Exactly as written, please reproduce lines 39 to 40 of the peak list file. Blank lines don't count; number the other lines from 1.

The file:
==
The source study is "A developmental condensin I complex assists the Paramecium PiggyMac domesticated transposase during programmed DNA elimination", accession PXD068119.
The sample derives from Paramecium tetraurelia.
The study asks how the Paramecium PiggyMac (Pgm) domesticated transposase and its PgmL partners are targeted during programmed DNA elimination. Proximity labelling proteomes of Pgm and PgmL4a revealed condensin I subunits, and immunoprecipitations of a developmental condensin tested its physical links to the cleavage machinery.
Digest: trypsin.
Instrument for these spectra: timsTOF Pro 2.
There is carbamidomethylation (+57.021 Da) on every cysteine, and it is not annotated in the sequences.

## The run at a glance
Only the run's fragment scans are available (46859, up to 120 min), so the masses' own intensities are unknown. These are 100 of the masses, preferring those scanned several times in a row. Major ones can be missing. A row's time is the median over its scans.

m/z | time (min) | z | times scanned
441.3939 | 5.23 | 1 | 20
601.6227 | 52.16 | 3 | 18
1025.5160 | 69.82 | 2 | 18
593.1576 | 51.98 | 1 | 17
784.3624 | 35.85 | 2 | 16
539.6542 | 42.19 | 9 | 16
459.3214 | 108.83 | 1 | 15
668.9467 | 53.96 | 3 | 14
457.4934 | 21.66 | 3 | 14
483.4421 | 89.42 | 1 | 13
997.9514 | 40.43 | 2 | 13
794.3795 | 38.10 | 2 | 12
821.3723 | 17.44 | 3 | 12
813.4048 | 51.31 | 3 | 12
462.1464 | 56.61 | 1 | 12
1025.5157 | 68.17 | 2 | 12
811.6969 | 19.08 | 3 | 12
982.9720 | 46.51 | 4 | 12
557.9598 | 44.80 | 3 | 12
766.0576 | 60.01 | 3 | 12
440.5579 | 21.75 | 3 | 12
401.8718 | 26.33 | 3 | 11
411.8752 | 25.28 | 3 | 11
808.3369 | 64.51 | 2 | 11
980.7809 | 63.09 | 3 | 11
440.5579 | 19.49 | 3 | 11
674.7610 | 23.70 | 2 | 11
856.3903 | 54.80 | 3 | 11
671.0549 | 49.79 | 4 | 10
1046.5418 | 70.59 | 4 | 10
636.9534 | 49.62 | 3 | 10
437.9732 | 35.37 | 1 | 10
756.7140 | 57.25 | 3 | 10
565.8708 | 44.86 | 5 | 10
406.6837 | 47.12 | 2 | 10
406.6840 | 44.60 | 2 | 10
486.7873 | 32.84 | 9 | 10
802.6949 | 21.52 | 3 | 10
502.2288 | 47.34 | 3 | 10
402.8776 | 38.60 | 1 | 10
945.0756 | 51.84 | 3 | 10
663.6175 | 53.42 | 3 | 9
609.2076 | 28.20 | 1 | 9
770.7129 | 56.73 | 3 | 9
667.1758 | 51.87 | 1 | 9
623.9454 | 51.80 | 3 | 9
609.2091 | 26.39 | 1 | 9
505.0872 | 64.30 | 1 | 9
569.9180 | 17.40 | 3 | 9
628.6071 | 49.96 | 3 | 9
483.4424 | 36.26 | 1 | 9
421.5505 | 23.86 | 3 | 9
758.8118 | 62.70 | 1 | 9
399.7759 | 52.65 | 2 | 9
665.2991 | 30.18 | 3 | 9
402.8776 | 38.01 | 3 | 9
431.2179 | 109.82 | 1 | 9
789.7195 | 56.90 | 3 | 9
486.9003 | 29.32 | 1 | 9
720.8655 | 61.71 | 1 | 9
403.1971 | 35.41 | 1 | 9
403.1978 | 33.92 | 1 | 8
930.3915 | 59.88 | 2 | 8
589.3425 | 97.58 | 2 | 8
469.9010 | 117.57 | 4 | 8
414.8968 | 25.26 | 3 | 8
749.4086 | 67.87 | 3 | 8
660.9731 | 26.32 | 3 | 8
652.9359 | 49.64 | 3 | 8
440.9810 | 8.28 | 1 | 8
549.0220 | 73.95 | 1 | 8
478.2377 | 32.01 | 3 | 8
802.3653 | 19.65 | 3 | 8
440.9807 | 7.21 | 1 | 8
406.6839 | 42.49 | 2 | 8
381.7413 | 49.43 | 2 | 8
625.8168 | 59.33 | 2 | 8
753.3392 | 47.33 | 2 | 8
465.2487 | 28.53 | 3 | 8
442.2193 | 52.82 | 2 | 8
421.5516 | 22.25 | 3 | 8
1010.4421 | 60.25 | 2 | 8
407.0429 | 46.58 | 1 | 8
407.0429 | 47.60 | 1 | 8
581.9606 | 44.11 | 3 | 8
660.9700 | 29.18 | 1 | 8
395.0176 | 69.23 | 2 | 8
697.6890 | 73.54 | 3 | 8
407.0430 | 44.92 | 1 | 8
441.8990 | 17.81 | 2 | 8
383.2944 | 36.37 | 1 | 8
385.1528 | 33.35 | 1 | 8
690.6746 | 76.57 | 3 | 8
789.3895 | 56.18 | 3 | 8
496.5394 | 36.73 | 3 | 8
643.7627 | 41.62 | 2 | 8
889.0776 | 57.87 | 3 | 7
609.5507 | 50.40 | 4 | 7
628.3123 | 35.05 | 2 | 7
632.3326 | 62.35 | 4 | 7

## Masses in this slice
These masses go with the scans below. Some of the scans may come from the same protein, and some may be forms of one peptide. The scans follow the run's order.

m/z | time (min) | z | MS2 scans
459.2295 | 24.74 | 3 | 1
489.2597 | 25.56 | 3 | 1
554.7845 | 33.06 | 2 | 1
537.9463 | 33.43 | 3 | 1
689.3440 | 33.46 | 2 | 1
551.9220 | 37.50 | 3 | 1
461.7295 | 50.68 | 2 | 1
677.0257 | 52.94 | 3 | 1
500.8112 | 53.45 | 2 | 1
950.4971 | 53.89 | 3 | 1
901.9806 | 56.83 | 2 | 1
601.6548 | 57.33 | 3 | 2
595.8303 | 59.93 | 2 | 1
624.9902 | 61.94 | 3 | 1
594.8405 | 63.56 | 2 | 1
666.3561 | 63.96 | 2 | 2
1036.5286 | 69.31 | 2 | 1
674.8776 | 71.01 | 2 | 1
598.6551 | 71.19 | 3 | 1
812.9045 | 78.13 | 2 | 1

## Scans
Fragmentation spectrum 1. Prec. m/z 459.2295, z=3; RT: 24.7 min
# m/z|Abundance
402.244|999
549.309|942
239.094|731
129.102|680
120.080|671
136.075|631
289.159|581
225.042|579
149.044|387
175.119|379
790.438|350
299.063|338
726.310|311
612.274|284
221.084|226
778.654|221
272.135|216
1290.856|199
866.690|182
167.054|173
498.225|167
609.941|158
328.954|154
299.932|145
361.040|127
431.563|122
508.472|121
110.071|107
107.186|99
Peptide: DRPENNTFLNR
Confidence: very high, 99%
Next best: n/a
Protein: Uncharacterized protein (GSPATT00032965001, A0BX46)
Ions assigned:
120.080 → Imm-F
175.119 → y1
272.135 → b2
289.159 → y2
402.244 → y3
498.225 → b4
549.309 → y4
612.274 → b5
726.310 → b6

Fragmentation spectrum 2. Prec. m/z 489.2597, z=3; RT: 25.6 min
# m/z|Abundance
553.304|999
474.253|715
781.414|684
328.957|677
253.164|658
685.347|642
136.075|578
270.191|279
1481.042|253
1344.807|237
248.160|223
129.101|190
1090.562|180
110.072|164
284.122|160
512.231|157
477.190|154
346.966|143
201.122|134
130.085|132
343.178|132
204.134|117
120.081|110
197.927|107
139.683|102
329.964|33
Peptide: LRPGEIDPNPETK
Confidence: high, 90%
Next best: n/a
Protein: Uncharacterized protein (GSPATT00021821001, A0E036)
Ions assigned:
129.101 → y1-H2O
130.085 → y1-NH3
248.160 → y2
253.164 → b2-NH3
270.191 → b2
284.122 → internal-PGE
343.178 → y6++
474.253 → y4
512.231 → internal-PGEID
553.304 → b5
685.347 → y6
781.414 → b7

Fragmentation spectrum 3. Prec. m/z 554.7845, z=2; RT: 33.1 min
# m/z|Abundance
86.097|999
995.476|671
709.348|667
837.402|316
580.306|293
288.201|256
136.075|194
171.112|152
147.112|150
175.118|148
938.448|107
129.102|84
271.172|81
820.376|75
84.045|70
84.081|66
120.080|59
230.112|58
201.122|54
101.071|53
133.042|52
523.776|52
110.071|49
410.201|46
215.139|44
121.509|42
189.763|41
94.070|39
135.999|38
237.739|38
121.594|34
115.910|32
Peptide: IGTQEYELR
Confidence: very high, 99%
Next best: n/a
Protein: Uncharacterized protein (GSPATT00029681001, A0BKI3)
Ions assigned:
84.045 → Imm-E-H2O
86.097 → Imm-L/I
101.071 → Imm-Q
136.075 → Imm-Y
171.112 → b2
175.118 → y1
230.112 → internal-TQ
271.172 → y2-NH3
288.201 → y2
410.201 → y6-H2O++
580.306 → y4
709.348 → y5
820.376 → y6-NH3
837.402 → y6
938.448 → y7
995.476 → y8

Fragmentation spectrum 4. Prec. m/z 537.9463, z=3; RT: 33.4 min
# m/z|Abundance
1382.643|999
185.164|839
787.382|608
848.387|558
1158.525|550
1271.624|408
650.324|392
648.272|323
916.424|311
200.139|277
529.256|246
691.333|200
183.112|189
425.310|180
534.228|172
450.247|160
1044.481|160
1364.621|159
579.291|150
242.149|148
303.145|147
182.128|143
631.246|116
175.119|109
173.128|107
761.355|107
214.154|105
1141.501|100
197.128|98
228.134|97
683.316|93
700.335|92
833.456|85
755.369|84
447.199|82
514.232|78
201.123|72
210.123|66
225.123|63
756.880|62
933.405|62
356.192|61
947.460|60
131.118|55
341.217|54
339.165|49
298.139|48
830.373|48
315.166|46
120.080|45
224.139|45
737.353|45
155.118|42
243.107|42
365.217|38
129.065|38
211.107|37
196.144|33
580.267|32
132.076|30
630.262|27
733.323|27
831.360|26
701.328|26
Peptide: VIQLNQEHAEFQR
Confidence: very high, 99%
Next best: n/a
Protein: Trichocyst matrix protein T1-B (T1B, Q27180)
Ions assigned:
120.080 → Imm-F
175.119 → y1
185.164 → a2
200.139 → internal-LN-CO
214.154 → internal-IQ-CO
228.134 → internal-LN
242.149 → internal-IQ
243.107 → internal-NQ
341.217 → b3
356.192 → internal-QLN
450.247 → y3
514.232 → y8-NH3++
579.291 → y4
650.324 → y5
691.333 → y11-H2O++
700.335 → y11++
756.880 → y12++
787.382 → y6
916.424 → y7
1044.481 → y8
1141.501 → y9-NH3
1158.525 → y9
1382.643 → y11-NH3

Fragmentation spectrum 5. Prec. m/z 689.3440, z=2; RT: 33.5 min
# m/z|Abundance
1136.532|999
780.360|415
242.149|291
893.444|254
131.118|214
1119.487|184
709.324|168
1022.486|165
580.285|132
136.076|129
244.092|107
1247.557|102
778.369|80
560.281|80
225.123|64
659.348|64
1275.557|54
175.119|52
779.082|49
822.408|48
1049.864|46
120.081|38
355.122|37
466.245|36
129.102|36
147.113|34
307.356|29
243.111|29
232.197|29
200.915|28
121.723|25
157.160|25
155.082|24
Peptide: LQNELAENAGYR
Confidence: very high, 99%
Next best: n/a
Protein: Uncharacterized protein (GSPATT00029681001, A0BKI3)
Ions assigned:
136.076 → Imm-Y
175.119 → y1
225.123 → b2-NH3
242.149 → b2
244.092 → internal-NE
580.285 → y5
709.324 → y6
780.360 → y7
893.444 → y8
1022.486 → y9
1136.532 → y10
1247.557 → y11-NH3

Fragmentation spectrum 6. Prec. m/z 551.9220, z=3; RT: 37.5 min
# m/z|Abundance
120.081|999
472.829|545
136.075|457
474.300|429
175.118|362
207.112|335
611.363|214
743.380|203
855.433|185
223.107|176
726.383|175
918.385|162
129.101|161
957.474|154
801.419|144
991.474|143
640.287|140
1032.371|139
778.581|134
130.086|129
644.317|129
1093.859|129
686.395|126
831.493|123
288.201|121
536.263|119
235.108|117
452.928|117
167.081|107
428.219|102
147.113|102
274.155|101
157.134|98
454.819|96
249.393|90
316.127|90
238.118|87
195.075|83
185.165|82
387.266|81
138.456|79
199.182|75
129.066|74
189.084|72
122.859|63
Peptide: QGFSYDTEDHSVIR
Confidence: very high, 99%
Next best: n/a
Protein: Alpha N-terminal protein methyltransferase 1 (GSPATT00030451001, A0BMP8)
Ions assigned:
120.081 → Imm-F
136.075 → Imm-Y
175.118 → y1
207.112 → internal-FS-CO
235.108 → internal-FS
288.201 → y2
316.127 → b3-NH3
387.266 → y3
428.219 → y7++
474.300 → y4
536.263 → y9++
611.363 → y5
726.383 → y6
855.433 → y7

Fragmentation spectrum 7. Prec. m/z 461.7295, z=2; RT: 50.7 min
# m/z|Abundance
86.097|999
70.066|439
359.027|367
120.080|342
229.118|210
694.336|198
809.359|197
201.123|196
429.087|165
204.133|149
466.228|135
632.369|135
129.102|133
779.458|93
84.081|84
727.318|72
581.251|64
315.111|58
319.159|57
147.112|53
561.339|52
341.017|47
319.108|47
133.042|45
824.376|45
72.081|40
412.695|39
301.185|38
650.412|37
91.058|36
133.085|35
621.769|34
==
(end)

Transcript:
1046.5418 | 70.59 | 4 | 10
636.9534 | 49.62 | 3 | 10